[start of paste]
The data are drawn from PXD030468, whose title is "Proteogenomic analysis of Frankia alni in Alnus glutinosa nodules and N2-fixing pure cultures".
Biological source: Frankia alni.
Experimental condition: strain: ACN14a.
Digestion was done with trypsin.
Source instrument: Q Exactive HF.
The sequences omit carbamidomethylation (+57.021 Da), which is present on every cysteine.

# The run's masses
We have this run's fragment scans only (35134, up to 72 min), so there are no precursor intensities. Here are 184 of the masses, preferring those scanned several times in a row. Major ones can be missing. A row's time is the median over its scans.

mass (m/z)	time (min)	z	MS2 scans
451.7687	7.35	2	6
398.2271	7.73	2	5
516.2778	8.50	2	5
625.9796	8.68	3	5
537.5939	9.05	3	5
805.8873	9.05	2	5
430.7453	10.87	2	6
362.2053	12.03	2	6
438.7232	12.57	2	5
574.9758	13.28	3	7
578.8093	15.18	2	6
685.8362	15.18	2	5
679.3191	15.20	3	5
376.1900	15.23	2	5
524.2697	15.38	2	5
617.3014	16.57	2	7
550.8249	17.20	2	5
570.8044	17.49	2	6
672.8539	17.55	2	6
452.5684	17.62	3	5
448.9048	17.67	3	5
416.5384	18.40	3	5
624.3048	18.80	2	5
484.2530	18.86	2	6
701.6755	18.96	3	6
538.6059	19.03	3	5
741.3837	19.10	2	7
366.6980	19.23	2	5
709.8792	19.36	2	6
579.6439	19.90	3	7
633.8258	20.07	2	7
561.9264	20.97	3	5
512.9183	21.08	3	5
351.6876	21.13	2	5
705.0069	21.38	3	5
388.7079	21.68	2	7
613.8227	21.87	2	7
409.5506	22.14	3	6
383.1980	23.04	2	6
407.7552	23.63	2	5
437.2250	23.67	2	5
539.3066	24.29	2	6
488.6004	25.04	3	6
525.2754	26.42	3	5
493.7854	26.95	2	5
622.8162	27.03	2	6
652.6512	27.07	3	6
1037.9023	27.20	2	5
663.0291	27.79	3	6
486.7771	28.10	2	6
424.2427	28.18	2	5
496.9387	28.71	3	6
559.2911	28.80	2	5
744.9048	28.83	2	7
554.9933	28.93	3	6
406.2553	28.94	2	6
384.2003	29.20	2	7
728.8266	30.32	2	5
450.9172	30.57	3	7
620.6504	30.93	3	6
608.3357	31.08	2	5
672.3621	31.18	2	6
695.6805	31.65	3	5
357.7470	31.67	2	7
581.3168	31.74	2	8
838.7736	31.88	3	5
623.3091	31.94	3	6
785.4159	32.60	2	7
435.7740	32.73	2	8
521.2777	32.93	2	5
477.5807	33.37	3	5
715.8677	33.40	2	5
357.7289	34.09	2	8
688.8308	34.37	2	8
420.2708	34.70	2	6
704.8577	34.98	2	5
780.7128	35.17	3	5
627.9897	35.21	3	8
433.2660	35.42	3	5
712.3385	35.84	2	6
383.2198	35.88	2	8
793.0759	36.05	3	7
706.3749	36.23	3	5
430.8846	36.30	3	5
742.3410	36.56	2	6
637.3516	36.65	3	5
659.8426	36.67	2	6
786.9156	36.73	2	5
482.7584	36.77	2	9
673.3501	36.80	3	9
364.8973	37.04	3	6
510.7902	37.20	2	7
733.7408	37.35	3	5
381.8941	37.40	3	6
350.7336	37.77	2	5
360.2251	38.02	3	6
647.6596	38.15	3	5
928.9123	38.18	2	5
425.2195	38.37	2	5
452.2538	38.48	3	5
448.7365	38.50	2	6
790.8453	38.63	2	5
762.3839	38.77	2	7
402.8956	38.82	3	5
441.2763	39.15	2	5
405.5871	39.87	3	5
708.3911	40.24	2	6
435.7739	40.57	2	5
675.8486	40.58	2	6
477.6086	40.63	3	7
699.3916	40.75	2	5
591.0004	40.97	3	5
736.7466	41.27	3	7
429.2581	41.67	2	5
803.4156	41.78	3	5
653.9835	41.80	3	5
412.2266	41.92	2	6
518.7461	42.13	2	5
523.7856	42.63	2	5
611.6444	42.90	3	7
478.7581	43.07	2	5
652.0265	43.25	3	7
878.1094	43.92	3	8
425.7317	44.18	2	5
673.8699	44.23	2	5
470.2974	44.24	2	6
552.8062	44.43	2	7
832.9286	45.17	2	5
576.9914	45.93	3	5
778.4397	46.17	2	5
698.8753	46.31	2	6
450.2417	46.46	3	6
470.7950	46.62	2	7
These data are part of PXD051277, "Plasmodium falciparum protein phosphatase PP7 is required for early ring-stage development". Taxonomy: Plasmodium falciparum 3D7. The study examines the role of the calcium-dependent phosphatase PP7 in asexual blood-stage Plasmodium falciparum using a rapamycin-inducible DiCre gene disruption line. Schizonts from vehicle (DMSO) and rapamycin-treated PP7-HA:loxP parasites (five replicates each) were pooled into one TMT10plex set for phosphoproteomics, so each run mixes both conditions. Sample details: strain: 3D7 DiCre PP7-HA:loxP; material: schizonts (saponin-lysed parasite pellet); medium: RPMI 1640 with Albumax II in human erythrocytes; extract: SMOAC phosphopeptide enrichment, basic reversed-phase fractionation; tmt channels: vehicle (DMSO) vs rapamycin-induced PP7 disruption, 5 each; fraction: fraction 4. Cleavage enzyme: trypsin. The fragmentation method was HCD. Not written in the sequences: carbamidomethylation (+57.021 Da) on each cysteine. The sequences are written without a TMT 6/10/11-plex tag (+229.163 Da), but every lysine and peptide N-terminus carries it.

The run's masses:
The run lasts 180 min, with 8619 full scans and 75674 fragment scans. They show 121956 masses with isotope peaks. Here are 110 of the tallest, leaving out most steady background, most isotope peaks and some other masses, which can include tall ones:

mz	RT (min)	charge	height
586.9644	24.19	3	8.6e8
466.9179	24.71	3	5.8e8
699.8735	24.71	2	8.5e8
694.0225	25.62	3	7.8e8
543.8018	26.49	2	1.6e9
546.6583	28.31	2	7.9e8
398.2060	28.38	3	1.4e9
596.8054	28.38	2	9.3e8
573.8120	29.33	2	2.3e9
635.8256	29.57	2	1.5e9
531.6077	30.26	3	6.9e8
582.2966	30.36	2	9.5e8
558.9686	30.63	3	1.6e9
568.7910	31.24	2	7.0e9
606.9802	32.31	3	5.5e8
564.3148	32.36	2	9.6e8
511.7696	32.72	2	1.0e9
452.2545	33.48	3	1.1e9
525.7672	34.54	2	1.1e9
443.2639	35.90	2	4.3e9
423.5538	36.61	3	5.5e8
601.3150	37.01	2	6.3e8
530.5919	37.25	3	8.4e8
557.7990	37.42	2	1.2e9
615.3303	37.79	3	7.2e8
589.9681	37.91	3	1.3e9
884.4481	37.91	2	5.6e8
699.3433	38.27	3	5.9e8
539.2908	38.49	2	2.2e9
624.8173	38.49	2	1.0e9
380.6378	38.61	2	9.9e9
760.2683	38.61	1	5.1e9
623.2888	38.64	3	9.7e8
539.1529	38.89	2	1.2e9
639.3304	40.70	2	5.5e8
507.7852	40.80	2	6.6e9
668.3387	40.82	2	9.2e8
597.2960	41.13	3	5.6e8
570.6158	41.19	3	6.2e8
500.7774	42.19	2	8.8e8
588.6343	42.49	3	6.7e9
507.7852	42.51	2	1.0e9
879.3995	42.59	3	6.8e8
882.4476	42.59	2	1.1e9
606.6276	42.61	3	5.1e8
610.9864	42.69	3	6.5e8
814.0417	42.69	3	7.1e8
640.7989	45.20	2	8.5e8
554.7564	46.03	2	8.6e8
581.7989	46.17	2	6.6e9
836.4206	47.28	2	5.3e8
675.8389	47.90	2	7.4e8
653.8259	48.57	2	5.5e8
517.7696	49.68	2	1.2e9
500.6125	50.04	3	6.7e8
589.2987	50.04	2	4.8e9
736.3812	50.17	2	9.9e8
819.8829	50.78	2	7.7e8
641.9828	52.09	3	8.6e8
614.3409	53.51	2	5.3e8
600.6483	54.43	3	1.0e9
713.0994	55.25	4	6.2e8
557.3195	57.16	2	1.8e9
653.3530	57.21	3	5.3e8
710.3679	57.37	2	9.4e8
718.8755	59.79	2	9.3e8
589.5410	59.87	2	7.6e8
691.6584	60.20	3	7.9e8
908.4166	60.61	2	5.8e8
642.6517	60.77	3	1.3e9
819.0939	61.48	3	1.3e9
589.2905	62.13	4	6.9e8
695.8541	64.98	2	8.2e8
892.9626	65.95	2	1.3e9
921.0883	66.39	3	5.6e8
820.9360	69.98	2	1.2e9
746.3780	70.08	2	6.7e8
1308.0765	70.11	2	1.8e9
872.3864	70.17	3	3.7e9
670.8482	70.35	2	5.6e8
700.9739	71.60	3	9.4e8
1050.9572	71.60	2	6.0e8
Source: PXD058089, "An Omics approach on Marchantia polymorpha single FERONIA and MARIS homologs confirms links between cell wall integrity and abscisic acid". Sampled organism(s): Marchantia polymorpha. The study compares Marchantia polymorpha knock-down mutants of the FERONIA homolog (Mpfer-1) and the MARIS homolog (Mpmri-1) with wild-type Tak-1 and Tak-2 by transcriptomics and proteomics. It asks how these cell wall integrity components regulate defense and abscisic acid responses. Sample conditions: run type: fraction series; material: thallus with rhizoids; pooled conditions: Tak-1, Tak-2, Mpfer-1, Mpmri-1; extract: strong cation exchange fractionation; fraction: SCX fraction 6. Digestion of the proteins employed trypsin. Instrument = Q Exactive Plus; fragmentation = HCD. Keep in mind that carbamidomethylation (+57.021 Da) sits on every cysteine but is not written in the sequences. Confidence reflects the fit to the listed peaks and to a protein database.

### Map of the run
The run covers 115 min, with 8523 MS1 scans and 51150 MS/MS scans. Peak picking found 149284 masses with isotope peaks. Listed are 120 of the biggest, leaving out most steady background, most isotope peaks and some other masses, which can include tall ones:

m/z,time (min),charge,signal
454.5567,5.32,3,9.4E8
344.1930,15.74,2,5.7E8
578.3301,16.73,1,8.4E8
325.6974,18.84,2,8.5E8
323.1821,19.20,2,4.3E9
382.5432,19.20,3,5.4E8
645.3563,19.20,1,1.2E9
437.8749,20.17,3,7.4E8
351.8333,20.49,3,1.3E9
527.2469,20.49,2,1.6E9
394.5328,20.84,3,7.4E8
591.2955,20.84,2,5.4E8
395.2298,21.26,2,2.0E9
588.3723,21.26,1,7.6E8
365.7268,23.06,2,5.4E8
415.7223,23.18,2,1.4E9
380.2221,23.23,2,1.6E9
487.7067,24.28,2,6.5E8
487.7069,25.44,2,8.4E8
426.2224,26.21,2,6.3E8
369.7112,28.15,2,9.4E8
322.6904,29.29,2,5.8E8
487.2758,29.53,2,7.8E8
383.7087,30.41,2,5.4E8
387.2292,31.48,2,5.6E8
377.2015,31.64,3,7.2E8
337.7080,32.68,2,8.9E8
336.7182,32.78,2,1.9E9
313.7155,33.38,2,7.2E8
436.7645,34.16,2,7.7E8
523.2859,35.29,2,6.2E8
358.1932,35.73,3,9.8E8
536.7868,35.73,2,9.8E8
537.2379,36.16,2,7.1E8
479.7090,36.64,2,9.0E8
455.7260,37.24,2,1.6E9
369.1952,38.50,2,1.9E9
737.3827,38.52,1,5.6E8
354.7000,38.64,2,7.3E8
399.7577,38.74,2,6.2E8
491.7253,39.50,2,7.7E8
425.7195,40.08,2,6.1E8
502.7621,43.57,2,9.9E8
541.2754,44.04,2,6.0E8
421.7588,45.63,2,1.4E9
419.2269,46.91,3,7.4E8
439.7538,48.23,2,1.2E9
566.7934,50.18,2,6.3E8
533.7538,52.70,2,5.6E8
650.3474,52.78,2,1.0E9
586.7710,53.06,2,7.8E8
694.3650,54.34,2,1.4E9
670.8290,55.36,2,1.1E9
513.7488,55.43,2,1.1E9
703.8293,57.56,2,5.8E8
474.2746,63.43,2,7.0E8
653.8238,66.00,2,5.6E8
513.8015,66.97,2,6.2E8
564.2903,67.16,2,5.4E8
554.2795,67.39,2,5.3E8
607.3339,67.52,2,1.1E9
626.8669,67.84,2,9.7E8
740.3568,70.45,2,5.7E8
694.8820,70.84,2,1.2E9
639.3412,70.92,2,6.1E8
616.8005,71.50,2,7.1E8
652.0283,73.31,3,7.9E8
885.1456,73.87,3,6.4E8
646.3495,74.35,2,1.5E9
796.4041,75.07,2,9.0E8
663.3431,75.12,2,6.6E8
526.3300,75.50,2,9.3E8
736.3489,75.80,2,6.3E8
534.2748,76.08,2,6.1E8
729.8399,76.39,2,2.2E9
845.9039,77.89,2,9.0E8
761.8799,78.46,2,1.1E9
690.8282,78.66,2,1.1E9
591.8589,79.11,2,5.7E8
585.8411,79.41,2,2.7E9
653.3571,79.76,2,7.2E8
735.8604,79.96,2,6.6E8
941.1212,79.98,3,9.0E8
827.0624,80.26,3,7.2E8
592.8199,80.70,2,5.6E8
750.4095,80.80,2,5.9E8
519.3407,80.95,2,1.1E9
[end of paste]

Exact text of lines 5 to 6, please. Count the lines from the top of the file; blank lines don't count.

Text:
Source instrument: Q Exactive HF.
The sequences omit carbamidomethylation (+57.021 Da), which is present on every cysteine.